New research led by Panayotis (Peter) K. Thanos, PhD, a senior research scientist specializing in behavioral neuropharmacology at UB’s Research Institute on Addictions and the Department of Pharmacology and Toxicology, shows that exercise can help prevent relapse into cocaine addiction.
Research by Bonnie M. Vest, PhD, research assistant professor of family medicine, indicates that being satisfied in a marriage or a romantic partnership can greatly aid the resiliency of a soldier who has served in combat.
The value of interprofessional collaboration in dealing with the opioid crisis was highlighted as students and staff from the Jacobs School of Medicine and Biomedical Sciences joined other UB schools of study during a forum on opioid dependence.
At the 2017 Medical Student Research Forum, aspiring physician-scientists showcased 46 original research projects they conducted at the University at Buffalo, its partner health care agencies and institutions nationwide.
Students from the Jacobs School of Medicine and Biomedical Sciences joined hundreds of their UB peers in the health professions, social work, law and management for an interprofessional forum on opioid dependence.
A new preclinical study by researchers in the Department of Pharmacology and Toxicology finds exercise, coupled with methamphetamine, may help recovery of those addicted to the drug and increase their odds of avoiding relapse.
A team led by David M. Dietz, PhD, has discovered that a protein in the brain’s reward center, the nucleus accumbens, regulates genes that help drive the craving for cocaine after a period of withdrawal.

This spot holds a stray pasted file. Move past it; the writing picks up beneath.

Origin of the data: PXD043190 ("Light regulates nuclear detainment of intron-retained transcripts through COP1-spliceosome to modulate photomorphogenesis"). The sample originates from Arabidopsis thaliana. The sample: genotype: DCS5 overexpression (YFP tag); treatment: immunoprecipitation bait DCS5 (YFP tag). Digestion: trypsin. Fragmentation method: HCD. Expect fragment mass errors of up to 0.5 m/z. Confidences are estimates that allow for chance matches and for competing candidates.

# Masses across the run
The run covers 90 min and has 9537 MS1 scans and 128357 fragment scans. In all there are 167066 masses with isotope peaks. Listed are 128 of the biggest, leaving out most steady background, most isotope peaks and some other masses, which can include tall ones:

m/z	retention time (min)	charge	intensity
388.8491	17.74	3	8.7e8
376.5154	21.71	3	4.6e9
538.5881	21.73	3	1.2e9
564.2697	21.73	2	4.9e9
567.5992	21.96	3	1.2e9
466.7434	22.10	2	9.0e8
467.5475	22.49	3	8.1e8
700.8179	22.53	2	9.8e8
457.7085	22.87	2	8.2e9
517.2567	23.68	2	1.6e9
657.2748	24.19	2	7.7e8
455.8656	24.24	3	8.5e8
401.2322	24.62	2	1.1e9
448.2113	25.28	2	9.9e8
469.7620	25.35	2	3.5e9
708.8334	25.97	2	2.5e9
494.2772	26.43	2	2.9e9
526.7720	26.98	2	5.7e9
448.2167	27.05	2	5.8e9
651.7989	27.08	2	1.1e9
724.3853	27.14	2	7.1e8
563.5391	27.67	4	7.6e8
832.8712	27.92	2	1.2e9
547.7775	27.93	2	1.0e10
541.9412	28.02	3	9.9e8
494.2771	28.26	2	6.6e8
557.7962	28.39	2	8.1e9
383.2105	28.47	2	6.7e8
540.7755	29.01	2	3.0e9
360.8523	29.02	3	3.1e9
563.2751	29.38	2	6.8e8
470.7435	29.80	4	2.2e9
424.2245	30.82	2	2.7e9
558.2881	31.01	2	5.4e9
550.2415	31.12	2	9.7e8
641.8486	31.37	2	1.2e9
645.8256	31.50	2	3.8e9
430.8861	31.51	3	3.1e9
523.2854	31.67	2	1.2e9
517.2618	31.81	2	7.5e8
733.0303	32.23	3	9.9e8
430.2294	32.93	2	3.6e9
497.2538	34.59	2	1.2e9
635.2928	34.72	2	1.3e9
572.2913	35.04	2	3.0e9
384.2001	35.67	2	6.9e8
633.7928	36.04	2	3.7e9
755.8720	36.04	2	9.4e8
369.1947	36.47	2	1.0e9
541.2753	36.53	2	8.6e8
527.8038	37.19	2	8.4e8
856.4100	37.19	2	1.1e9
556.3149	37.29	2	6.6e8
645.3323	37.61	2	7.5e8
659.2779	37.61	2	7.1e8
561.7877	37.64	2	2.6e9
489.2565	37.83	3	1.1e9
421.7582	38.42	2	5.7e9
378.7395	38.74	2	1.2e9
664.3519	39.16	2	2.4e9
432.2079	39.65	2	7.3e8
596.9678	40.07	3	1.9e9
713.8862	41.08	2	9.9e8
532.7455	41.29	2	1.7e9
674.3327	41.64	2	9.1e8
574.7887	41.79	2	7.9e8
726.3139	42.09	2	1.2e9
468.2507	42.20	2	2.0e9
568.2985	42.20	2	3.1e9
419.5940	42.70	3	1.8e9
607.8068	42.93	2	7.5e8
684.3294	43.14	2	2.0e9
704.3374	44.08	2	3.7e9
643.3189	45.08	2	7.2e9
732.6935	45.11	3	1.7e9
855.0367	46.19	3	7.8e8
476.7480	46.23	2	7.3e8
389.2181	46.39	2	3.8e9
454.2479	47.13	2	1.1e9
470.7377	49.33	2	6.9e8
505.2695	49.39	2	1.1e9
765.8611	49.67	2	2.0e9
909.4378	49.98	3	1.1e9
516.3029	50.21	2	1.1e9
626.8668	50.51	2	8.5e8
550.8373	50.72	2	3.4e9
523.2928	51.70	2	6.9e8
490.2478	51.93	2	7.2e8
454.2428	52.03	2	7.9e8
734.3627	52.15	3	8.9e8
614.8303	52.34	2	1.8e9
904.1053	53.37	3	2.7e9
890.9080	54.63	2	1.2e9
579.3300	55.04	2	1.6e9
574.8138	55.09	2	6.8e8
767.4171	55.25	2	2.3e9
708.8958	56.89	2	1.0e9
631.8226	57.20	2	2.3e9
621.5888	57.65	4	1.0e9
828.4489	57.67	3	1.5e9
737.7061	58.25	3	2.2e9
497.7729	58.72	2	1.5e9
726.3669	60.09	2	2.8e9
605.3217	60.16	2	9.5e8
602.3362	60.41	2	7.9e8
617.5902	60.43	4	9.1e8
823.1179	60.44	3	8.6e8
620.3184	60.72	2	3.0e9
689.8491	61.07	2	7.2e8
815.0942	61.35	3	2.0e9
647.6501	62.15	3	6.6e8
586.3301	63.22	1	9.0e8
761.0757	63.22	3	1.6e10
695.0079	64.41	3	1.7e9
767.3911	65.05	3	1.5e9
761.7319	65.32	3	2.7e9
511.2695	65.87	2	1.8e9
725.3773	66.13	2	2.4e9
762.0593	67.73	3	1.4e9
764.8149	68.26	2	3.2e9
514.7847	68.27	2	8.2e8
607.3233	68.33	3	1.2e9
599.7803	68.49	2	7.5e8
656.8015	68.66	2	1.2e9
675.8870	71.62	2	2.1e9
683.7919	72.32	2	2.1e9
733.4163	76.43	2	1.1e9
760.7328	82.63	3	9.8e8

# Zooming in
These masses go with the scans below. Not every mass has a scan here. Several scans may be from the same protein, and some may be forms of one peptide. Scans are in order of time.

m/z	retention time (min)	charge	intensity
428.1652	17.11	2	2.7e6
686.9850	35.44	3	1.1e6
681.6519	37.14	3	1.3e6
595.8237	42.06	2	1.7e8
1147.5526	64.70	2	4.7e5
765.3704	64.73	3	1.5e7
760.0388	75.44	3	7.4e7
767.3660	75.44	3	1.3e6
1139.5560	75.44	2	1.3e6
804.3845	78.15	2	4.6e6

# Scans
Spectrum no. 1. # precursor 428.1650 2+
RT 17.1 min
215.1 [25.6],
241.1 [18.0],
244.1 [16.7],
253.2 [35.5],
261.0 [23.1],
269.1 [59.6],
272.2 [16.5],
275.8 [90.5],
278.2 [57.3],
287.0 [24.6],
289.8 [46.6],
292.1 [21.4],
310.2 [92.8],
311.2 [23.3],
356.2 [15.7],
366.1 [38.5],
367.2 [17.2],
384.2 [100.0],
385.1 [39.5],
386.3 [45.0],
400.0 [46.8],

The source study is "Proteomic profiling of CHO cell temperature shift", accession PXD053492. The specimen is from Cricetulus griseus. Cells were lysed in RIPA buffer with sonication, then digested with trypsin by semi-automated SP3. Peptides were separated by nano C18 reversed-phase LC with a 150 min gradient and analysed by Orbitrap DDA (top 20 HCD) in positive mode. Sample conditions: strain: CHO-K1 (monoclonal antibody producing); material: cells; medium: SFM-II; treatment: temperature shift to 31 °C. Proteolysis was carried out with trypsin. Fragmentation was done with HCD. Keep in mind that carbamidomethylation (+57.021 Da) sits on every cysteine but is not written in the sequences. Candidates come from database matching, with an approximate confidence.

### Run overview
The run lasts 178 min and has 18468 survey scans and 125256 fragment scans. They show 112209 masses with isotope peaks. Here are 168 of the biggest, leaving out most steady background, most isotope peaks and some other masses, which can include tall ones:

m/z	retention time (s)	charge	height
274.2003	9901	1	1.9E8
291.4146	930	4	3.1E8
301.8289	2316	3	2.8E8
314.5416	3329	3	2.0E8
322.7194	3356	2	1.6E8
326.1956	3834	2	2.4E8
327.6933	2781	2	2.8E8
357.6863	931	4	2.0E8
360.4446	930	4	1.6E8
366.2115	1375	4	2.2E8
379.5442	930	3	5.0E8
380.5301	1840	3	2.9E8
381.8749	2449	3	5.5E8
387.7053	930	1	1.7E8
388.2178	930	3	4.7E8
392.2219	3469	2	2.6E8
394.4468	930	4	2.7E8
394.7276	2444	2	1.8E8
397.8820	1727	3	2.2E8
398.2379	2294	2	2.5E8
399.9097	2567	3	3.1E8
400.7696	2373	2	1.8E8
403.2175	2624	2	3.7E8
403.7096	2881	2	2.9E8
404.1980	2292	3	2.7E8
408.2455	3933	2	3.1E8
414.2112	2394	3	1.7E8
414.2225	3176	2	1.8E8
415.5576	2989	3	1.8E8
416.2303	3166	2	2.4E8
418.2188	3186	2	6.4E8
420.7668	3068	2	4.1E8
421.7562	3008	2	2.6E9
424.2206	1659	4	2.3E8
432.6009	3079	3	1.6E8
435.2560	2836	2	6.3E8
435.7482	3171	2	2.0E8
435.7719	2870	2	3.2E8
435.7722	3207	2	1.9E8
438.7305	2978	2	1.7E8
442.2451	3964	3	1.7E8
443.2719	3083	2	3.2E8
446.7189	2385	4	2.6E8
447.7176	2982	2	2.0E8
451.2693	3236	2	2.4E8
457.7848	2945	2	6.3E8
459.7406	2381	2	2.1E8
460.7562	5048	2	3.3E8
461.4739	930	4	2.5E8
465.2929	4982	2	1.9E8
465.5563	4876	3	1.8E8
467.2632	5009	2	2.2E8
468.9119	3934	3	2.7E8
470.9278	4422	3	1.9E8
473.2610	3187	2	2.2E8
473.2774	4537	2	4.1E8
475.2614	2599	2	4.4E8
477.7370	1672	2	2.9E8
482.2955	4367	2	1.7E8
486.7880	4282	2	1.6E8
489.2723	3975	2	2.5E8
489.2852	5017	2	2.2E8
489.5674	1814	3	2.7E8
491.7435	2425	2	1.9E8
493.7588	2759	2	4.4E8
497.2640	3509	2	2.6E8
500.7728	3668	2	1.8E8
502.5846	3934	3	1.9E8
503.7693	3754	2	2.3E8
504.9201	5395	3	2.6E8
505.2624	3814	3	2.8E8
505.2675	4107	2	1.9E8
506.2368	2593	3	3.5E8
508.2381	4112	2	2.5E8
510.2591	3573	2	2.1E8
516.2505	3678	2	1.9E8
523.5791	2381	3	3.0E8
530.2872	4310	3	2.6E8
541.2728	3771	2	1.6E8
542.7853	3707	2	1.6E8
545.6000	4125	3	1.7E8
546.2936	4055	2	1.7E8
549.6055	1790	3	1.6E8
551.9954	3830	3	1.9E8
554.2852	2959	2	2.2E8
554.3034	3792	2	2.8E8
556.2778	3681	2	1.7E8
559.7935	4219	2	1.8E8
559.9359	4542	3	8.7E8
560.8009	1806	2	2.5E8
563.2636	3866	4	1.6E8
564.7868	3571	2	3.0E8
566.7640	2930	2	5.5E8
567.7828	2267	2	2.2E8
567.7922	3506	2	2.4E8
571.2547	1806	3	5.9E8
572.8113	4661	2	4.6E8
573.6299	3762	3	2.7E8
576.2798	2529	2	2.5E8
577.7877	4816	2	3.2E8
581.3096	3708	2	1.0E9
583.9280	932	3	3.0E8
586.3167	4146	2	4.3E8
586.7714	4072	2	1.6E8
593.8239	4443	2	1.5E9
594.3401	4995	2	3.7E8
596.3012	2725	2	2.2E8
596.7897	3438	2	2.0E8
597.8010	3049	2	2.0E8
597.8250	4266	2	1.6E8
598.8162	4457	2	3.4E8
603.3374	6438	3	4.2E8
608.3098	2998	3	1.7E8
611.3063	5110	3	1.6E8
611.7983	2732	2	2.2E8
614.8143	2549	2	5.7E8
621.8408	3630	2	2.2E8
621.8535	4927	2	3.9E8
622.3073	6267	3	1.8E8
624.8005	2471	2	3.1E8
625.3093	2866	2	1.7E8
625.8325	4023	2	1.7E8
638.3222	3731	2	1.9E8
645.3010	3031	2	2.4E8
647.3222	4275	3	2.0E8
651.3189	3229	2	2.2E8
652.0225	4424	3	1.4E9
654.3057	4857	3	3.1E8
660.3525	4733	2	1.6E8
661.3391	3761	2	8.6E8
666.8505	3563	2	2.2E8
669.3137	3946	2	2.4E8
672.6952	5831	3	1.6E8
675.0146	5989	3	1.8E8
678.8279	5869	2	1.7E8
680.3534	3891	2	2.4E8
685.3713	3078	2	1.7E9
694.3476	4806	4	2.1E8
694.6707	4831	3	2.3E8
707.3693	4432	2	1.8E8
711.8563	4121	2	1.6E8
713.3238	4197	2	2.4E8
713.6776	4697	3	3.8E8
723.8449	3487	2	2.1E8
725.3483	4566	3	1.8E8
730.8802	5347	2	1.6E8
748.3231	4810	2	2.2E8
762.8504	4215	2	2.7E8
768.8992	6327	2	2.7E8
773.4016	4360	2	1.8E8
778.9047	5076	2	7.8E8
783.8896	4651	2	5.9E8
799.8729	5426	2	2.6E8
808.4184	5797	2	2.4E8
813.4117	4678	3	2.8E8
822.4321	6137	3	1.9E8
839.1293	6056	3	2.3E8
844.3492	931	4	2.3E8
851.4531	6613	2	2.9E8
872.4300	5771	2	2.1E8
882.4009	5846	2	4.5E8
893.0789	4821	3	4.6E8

Andrew H. Talal, MD, professor of medicine in the Division of Gastroenterology, Hepatology and Nutrition, has received a $7 million grant to develop an effective way to treat drug users with the hepatitis C virus (HCV).
Jun-Xu Li, MD, PhD, assistant professor of pharmacology and toxicology, has received the Joseph Cochin Young Investigator Award from the College of Problems of Drug Dependence (CPDD) for his research on pharmacotherapy for stimulant abuse.
Aspiring physician-scientists showcased 38 original research projects at the 2016 Medical Student Research Forum. The displays showed work they conducted at the University at Buffalo, its partner health care agencies and institutions nationwide.
The University at Buffalo is strengthening education for medical residents who care for patients who are addicted or are at risk for addiction by focusing more training on safe prescribing practices and safe pain management.